Mamas making a difference

I’ve heard it said before, and I’m sure I’ll hear it again: it’s all well and good when your kids are young, and they’re cute and fun to be around. But what about when they grow up? How cute will they be, then?

I’ve never had an answer to that question, partly because I don’t know the first thing about any teenager (I’m learning as we go) and partly because I don’t see the use in imagining what might happen 10 years from now in a world that’s changing so fast. So mostly, I nod my head and think, We’ll see what it’s like when we get there.

One thing that gives me great comfort is knowing we won’t be going through it alone. I’ve written before about community; I can’t say enough about how I’ve been amazed and inspired by other parents of children with Down syndrome. Alice from Ups and Downs is a perfect example of why I have hope for the future: she’s involved in a fantastic project called “The Possibles.” It’s a photography club for teenagers with Down syndrome, which you can read about here.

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7 thoughts on “Mamas making a difference

  1. Thank YOU, Alice. Your comments give me great hope. And I’d thought the same thing…when people say all the negative things, I wonder, How can you tell? How can you tell which child will cause you sleepless nights, which child will be the one you bite your nails over?

    Well, I don’t think you CAN tell. I think you just love your kids and do the best you can each day, regardless of the number of chromosomes.

  2. Oh thanks so much for posting this Jennifer. I’ve really enjoyed being with the young people in this project – there are two who I’m completely in love with! And it’s been great to hang out with the mum (and fellow artist) of one of the teens. She’s having a nightmare with her second (typical) daughter, who’s going through the usual 14yr old stuff – wants to hang out with bad boys, is surly and argumentative, and she’s just not used to it because she’s had such an easy ride of it with her eldest daughter (who has Ds). Eldest daughter is a dream – they’re both very wonderful girls actually, and will probably be amazing women – but it’s just nice to see the benefits of having a teenager with Ds!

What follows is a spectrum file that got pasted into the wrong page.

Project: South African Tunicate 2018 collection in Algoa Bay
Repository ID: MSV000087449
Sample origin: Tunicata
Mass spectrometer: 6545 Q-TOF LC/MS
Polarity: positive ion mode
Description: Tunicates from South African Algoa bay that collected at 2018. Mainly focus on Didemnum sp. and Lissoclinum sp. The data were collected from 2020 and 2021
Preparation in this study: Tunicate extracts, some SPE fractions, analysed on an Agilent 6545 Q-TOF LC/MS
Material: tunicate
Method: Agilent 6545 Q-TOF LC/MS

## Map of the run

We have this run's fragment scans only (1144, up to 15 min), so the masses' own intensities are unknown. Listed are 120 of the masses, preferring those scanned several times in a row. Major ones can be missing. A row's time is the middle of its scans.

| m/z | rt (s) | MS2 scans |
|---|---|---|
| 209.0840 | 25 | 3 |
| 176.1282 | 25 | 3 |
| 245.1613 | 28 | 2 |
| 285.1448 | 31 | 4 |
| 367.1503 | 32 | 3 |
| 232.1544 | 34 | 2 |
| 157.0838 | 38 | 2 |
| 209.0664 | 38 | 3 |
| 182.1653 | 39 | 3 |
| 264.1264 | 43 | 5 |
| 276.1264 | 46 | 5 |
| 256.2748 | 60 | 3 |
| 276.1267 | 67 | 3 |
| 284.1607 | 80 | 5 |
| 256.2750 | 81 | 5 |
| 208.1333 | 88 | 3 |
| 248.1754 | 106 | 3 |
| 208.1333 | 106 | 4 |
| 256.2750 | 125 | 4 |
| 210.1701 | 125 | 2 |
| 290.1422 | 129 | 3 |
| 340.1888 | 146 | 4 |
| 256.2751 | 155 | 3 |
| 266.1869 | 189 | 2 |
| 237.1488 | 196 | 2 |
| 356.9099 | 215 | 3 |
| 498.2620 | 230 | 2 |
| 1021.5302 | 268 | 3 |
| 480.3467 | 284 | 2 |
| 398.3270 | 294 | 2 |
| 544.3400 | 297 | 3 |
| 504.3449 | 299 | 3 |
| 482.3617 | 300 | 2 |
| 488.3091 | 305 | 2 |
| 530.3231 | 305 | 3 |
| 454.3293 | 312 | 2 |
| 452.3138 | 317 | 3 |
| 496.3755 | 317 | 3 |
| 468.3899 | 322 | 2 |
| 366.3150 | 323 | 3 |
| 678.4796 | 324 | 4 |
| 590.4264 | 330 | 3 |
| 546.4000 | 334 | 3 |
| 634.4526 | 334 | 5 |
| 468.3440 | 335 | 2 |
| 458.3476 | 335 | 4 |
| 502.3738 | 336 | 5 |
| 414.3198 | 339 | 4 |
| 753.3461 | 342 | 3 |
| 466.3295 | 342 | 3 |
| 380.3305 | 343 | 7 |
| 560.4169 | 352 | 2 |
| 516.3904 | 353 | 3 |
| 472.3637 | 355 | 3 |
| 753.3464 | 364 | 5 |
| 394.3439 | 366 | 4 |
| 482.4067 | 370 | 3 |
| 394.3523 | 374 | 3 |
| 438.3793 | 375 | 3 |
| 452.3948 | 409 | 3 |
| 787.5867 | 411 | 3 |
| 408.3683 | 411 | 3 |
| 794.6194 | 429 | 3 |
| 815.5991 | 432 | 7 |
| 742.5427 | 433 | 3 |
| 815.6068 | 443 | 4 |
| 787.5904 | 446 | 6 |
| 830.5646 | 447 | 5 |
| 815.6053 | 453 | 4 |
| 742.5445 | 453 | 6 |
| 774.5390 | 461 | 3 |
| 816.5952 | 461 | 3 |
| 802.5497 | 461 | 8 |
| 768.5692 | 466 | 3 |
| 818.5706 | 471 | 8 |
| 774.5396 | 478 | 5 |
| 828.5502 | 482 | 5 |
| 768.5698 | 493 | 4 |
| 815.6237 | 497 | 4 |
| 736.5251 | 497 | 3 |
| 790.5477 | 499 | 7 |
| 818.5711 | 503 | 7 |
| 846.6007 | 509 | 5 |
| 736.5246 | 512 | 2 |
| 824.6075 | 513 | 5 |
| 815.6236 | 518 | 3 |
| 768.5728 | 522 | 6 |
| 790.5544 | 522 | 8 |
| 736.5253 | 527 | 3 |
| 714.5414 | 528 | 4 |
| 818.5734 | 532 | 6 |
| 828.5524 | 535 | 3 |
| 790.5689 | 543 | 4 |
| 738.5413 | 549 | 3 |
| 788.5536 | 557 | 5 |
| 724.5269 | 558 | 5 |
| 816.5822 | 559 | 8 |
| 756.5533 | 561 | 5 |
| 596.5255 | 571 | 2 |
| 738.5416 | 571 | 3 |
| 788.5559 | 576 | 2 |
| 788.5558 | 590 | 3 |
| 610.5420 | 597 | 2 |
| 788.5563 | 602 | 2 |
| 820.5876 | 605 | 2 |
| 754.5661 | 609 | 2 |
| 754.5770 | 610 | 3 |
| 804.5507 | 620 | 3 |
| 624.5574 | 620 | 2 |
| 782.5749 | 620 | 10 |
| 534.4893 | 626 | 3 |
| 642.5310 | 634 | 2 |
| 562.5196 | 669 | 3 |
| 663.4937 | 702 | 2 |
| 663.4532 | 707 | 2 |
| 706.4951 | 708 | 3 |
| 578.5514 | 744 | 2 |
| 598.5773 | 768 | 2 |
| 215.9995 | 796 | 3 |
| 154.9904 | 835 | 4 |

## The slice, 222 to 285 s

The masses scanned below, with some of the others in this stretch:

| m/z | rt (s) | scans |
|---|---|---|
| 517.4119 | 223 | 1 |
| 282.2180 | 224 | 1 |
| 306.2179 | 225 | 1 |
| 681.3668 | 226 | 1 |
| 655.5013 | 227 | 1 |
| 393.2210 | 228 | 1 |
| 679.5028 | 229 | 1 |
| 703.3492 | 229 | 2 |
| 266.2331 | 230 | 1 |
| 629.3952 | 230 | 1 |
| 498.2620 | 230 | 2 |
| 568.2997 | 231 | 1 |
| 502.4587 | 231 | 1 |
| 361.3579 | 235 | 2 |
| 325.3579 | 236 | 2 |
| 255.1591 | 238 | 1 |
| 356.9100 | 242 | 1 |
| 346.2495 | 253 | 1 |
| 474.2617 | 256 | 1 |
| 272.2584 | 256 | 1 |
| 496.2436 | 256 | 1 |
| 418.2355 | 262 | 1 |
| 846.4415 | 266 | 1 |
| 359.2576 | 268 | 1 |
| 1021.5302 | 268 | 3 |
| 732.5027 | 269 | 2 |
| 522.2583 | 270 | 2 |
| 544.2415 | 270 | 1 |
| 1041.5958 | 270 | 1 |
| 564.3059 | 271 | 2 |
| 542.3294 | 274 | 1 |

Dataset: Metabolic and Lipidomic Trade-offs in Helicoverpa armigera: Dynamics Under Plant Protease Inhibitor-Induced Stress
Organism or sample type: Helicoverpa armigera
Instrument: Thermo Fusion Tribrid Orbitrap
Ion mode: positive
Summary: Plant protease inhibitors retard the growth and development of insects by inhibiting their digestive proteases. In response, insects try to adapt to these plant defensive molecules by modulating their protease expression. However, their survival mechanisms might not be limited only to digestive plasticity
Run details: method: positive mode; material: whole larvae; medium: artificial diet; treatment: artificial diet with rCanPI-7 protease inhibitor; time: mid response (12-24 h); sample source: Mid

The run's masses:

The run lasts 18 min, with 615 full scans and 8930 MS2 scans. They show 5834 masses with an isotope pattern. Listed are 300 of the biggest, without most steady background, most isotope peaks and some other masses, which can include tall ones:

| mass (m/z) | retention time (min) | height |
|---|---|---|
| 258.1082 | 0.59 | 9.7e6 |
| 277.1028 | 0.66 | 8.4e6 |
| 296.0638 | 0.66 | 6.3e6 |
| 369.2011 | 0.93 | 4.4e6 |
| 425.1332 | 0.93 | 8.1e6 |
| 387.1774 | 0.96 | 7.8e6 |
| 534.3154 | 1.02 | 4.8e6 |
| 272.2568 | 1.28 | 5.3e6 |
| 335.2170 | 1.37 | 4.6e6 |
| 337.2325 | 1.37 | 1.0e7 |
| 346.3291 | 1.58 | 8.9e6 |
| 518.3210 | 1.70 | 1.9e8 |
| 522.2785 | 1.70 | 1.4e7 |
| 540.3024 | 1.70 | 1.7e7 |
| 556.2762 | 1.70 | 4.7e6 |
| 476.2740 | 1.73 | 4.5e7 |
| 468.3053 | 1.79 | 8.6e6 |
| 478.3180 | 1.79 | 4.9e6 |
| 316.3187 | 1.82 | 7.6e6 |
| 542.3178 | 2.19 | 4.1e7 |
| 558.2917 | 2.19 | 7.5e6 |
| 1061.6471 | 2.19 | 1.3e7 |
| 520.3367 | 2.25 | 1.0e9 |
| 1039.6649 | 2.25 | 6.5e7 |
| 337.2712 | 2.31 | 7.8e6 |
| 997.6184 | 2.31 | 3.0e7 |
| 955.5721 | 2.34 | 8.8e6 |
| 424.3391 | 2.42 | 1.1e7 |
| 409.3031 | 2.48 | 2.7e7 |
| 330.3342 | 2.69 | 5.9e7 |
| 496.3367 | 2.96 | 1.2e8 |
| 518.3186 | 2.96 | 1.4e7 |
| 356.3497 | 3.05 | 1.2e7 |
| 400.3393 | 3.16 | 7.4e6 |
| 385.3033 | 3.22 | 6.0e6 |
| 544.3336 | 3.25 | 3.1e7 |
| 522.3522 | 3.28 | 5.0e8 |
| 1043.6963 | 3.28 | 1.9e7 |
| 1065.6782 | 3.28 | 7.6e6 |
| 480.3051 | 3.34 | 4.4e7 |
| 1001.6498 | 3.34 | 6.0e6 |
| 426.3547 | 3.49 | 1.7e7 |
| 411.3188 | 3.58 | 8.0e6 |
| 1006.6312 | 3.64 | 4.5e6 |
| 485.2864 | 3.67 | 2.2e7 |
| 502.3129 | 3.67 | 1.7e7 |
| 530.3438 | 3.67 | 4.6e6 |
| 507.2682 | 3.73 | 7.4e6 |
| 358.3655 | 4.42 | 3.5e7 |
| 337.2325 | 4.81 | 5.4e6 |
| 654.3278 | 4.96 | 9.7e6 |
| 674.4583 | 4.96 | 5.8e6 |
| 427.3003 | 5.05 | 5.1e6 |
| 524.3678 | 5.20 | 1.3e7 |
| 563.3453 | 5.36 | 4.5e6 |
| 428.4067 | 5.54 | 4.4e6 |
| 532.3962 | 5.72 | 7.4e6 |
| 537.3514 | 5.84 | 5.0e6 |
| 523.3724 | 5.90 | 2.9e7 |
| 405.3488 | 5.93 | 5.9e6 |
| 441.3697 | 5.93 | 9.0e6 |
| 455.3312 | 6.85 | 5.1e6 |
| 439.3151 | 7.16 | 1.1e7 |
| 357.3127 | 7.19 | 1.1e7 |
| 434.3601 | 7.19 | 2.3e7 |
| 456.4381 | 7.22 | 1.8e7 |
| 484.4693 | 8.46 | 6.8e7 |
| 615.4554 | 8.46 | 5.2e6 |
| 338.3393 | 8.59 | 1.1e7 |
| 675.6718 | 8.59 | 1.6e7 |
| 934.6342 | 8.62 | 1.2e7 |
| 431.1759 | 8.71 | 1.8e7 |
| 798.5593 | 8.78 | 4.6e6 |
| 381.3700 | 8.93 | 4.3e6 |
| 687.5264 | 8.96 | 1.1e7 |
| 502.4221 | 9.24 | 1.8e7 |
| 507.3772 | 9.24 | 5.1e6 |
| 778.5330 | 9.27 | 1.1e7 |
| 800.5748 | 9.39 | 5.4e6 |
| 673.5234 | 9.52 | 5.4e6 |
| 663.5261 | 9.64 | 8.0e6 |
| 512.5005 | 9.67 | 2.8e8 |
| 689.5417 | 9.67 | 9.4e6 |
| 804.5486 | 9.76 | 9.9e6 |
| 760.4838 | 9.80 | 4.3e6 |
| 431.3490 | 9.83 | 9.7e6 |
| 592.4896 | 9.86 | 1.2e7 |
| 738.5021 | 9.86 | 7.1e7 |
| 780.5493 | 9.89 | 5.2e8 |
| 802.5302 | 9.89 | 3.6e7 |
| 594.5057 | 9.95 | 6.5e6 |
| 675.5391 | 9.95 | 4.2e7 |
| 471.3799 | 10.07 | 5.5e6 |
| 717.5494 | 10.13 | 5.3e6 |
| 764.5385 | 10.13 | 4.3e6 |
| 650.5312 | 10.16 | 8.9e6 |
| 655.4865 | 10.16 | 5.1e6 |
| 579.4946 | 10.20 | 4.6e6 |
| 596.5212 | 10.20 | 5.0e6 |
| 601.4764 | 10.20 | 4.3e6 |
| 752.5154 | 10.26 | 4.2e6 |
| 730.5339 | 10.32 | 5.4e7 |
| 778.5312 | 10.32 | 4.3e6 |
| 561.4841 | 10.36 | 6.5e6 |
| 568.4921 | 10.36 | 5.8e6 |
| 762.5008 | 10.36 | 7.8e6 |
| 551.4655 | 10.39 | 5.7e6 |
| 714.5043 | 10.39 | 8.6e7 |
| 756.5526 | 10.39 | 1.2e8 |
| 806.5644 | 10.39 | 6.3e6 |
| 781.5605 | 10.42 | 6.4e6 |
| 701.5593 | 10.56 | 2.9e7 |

3. i love that. thanks for sharing. i’m so inspired by the way people step out and create the thing they need. it turns out, we all need it too.

  4. Can’t wait to check out the link – thanks. I have just finished reading Adults with DS – and quite frankly it seems that some of my fears about having a baby, then a toddler with DS (which I now know were not particularly accurate or if they were I now know that they weren’t nearly as scary in reality) well just maybe the fears I have about Hannah’s teenage years and beyond will be a similar expoerience for us. Certainly I found reading this book to be incredibvly reassuring – and it wasn’t an all roses and sunshine or superstar adults only but it did include the voices of adults with DS. Very reassuring really – time to not worry so much about the future – just try and reduce some of that prejudice so maybe there won’t be so many misconceptions around by then.

  5. Exactly. Who knows how anyone will be 10, 15, or 20 years down the road. No one could have predicted what my life would have been like when I was 5.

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